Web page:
Nevertheless, I bring this to attention to show that this betrays to me that Kostenberger has not sufficiently researched this issue. For if he had read and had been interacting with scholars who disagree with his position he would have seen that the larger issue involved the Jewish calendar itself and not the day of the week.

Next time, I will present my fuller critique of Kostenberger's "solution."

Hi Chris,

Fascinating discusssion.

The following appears to be from Meier with your approval, or your rewrite.

"Normally, the 14th of Nisan would occur on a Thursday (with the day beginning at 6 p.m. on Wed and ending at 6 p.m. on Thrs) and the 15th on a Friday (with Friday beginning at 6 p.m on Thrs)."

I am quite perplexed as to what is the nature of the lunar-solar calender of 1st century Judaism that is supposed to be described here. Please explain how you posit a fixed day (ie. Nissan 14 being on a Wed. sunset, Nissan 1 on a Thursday sunset) for the start of a lunar month ? Even being the first month of the year would not account for this.

The phrasing of the statement does not seem to allow for this being a reference to one particular determined year ("normally..") especially as we know that the crucifixion year is a matter of its own heavy-duty discussion (in fact, the preferred determination is often influenced by the understanding of the Passover chronology).

(There is also the issue of multiple competing Passover determinations, as in the later Karaite/Rabbinical controversies, however that can be put aside in the context of the question above.)

Granted, perhaps I am misunderstanding or missing something ... however, if not, your admonition (with my rephrasing) to understand the issues and background and literature and calendar questions better, before going into a fascinating and deep study like Passover chronology, would appear to have multiple application.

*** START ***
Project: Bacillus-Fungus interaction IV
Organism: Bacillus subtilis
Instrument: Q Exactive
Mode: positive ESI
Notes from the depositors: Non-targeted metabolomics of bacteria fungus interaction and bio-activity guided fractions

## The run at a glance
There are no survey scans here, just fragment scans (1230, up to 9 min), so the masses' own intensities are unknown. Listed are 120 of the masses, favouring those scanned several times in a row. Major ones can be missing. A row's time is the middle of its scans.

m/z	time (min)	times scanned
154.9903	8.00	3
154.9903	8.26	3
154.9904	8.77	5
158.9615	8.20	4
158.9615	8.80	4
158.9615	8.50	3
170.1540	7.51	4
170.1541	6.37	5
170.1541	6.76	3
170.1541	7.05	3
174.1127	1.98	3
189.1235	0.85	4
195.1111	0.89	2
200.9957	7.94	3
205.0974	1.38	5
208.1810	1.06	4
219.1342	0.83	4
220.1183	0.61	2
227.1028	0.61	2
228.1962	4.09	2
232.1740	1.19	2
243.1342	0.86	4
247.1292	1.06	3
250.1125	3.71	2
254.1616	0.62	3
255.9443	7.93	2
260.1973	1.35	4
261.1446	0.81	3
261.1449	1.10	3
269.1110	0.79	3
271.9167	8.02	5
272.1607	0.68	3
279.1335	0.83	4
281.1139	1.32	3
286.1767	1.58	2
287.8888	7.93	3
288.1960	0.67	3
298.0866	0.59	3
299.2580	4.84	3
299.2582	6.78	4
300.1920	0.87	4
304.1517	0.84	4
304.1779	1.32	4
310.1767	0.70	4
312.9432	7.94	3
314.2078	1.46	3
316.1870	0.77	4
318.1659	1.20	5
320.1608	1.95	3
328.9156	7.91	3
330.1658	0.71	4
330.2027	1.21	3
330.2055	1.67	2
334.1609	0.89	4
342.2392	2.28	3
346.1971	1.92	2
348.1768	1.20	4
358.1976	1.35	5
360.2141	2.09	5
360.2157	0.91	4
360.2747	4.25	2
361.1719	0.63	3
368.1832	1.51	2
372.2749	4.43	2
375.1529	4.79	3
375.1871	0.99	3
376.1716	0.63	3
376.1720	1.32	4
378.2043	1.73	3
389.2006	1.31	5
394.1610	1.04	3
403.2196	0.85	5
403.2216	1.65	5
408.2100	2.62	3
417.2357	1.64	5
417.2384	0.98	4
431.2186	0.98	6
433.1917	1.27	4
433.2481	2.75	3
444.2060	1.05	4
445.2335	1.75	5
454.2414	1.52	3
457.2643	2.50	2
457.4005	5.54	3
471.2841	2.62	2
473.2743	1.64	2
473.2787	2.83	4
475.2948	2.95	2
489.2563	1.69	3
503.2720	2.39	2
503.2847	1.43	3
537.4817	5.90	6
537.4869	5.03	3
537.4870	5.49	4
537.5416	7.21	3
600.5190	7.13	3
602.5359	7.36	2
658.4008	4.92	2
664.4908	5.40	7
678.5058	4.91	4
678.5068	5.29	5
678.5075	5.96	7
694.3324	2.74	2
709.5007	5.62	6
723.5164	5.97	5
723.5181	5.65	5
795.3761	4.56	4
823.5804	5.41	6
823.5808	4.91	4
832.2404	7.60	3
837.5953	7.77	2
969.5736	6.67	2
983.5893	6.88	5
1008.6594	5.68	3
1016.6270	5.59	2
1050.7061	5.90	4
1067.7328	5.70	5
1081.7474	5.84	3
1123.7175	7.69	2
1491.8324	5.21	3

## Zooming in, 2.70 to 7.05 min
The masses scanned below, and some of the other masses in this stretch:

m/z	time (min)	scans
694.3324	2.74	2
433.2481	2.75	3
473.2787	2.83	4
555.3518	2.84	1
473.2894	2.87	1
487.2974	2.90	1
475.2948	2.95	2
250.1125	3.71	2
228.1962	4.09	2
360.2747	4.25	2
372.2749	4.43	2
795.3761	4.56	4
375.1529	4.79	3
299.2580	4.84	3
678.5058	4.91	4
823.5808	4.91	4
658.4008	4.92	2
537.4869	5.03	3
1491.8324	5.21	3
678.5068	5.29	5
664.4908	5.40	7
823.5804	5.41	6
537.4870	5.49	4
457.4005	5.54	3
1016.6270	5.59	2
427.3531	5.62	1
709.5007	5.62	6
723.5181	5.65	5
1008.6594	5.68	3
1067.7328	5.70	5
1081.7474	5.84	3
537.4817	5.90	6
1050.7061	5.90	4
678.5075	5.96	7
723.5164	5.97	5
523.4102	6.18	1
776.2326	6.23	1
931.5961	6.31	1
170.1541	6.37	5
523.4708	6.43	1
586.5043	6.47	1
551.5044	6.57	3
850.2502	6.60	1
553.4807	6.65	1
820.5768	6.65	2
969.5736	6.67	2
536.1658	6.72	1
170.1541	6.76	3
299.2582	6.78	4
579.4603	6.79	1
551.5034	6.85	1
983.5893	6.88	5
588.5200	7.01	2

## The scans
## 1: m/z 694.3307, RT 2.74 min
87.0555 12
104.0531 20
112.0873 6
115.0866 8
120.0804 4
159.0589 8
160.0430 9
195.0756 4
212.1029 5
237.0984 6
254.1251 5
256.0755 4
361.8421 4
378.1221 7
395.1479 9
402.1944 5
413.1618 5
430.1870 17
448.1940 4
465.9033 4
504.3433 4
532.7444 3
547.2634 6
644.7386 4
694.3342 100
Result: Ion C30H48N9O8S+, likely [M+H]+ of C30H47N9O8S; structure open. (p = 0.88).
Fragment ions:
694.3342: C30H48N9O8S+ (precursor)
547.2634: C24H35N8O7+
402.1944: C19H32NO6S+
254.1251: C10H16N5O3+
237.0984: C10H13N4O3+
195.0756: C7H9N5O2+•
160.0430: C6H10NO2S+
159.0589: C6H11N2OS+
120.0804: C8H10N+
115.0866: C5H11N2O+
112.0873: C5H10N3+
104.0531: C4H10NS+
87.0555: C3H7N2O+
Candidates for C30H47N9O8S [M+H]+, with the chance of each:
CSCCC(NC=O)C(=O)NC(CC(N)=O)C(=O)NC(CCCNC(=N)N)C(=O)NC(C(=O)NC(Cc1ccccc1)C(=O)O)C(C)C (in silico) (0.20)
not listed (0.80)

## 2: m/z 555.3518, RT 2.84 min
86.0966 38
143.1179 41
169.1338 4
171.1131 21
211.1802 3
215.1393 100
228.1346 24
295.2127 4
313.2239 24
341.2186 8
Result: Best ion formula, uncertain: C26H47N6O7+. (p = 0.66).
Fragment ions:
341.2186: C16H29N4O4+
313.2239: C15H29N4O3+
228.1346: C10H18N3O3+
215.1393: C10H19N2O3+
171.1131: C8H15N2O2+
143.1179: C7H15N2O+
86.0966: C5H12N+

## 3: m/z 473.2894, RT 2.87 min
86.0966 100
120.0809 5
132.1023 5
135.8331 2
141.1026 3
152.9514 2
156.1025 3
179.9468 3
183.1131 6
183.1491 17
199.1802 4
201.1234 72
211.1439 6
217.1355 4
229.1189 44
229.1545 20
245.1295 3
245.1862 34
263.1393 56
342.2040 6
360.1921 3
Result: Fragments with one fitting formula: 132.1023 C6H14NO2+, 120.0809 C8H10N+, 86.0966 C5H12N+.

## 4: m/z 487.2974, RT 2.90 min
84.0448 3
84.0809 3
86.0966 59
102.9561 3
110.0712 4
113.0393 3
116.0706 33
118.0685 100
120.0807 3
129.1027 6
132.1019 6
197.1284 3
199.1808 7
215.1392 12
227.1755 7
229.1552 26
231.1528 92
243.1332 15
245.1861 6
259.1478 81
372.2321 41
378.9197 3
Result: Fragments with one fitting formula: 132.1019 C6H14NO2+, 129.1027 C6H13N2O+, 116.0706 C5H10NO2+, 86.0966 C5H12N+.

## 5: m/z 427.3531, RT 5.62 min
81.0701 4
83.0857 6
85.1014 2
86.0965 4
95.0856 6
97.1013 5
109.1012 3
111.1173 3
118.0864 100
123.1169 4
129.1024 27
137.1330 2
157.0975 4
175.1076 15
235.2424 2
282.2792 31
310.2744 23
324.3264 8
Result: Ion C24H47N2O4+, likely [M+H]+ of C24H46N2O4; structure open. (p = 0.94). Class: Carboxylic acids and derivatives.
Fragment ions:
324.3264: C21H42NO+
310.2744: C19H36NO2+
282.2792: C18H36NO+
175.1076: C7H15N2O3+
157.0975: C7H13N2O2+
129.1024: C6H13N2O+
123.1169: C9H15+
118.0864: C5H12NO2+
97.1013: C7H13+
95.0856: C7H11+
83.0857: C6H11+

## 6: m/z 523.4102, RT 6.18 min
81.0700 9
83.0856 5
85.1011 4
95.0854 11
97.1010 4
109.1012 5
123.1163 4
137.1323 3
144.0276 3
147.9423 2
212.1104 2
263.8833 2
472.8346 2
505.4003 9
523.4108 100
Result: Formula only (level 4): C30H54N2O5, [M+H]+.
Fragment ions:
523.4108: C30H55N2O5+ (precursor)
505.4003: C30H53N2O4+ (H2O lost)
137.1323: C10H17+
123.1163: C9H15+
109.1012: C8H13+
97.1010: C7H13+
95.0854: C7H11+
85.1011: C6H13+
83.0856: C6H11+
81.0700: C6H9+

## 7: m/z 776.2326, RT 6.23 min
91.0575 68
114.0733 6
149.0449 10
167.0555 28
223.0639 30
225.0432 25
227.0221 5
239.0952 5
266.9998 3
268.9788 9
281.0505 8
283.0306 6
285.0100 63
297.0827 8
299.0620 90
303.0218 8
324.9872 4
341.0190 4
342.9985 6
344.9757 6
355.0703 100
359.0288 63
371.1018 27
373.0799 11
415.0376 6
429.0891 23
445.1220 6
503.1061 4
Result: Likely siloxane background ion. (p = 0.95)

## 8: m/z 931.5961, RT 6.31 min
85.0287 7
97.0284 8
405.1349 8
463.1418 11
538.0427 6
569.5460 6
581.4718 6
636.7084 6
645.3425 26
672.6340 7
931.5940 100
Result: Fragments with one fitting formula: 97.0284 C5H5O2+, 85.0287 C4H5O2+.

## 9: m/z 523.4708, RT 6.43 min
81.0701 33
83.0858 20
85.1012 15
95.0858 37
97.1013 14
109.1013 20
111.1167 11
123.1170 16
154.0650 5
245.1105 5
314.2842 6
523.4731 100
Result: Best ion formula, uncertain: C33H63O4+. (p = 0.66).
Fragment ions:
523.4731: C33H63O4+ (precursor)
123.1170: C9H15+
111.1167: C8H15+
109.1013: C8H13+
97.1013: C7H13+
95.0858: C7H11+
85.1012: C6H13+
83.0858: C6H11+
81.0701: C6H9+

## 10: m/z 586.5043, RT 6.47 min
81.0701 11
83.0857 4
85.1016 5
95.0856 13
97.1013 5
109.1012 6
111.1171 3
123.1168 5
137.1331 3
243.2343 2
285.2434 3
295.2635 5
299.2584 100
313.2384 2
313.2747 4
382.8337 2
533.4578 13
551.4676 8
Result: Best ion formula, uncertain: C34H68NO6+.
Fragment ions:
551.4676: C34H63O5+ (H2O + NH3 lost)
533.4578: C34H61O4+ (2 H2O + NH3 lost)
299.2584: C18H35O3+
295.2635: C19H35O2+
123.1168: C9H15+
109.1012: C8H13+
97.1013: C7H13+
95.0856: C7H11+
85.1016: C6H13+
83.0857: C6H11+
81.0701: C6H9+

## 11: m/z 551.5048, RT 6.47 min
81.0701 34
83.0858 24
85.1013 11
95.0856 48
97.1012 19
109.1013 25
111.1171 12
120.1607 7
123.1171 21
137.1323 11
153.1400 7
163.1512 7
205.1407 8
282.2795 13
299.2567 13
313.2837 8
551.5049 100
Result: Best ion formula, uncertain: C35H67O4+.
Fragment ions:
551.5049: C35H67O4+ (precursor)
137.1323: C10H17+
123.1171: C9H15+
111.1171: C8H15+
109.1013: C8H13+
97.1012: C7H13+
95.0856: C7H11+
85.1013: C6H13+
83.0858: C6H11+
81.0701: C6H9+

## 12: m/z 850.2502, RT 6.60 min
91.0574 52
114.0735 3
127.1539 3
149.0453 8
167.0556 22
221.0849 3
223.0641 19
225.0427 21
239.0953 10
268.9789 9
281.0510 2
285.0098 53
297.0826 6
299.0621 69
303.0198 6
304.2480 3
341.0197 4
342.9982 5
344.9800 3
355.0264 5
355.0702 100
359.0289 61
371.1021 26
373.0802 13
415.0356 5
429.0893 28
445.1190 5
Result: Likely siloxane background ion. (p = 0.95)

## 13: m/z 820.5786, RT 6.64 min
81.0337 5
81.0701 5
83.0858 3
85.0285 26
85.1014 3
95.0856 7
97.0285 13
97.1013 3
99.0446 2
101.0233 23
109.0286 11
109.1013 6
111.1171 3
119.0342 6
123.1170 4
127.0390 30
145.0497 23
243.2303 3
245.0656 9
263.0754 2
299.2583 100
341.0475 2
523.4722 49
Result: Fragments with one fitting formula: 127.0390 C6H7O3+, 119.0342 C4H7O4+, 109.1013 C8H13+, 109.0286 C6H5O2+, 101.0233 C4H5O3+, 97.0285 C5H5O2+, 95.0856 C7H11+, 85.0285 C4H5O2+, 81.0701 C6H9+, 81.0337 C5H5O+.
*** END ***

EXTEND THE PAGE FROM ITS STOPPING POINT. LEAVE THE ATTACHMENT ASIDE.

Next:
Steven Avery
Queens, NY

Hey Chris,

I'm a bit late to the game but I've been studying this lately (reading through Andrew Lincoln's commentary and other material). Here's my 2 cents.

What do you make of the notion that Passover is not (for 1 c Jews) just one day, although one could use PASXA for that one day; it is also a festival, and there's evidence that PASXA functions for the whole bit? PARASKEUE in Jewish koine means Friday, essentially; so the natural meaning of PARASKEUE in regard to PASXA is perhaps as Koestenberger suggests, Friday of the Passover Feast (it does not lose its "Friday-ness" as Sabbath is still observed, per 19:31. (He's not alone in this, it's quite common suggestion.)

On Jn 18:28 which you mentioned in a previous post, purity would be required for the whole week, yes? One could not be impure for any part of Passover week/"the feast of Passover"; including the chagigah, a festival lunch the day after the lamb; entering the praetorium would have rendered them ineligible for this. Why would this be illegit?

John doesn't draw attention to the sacrament (so to speak, anachronistically but relevant for modern discussion), but to Jesus himself.

One other note, not very powerful but perhaps suggestive. If Jn is as late as most critical scholars would claim (which is possible), then it is difficult to imgagine how someone could make changes in a way which would result in a 'falsification effect' of three very important Xian documents. Lincoln has author of John reworking much synoptic tradition, which is possible, perhaps even probable. It's far easier to argue that--in the eyes of the first audiences, who would have had firsthand access to Jerusalem/Jewish festivals pre 70, and who put his Gospel in the collection with the three others--it was read as being more or less a legit reading of things along the lines of Synoptics.


Thanks for the helpful comments. Look for my criticisms in an upcoming post in this series.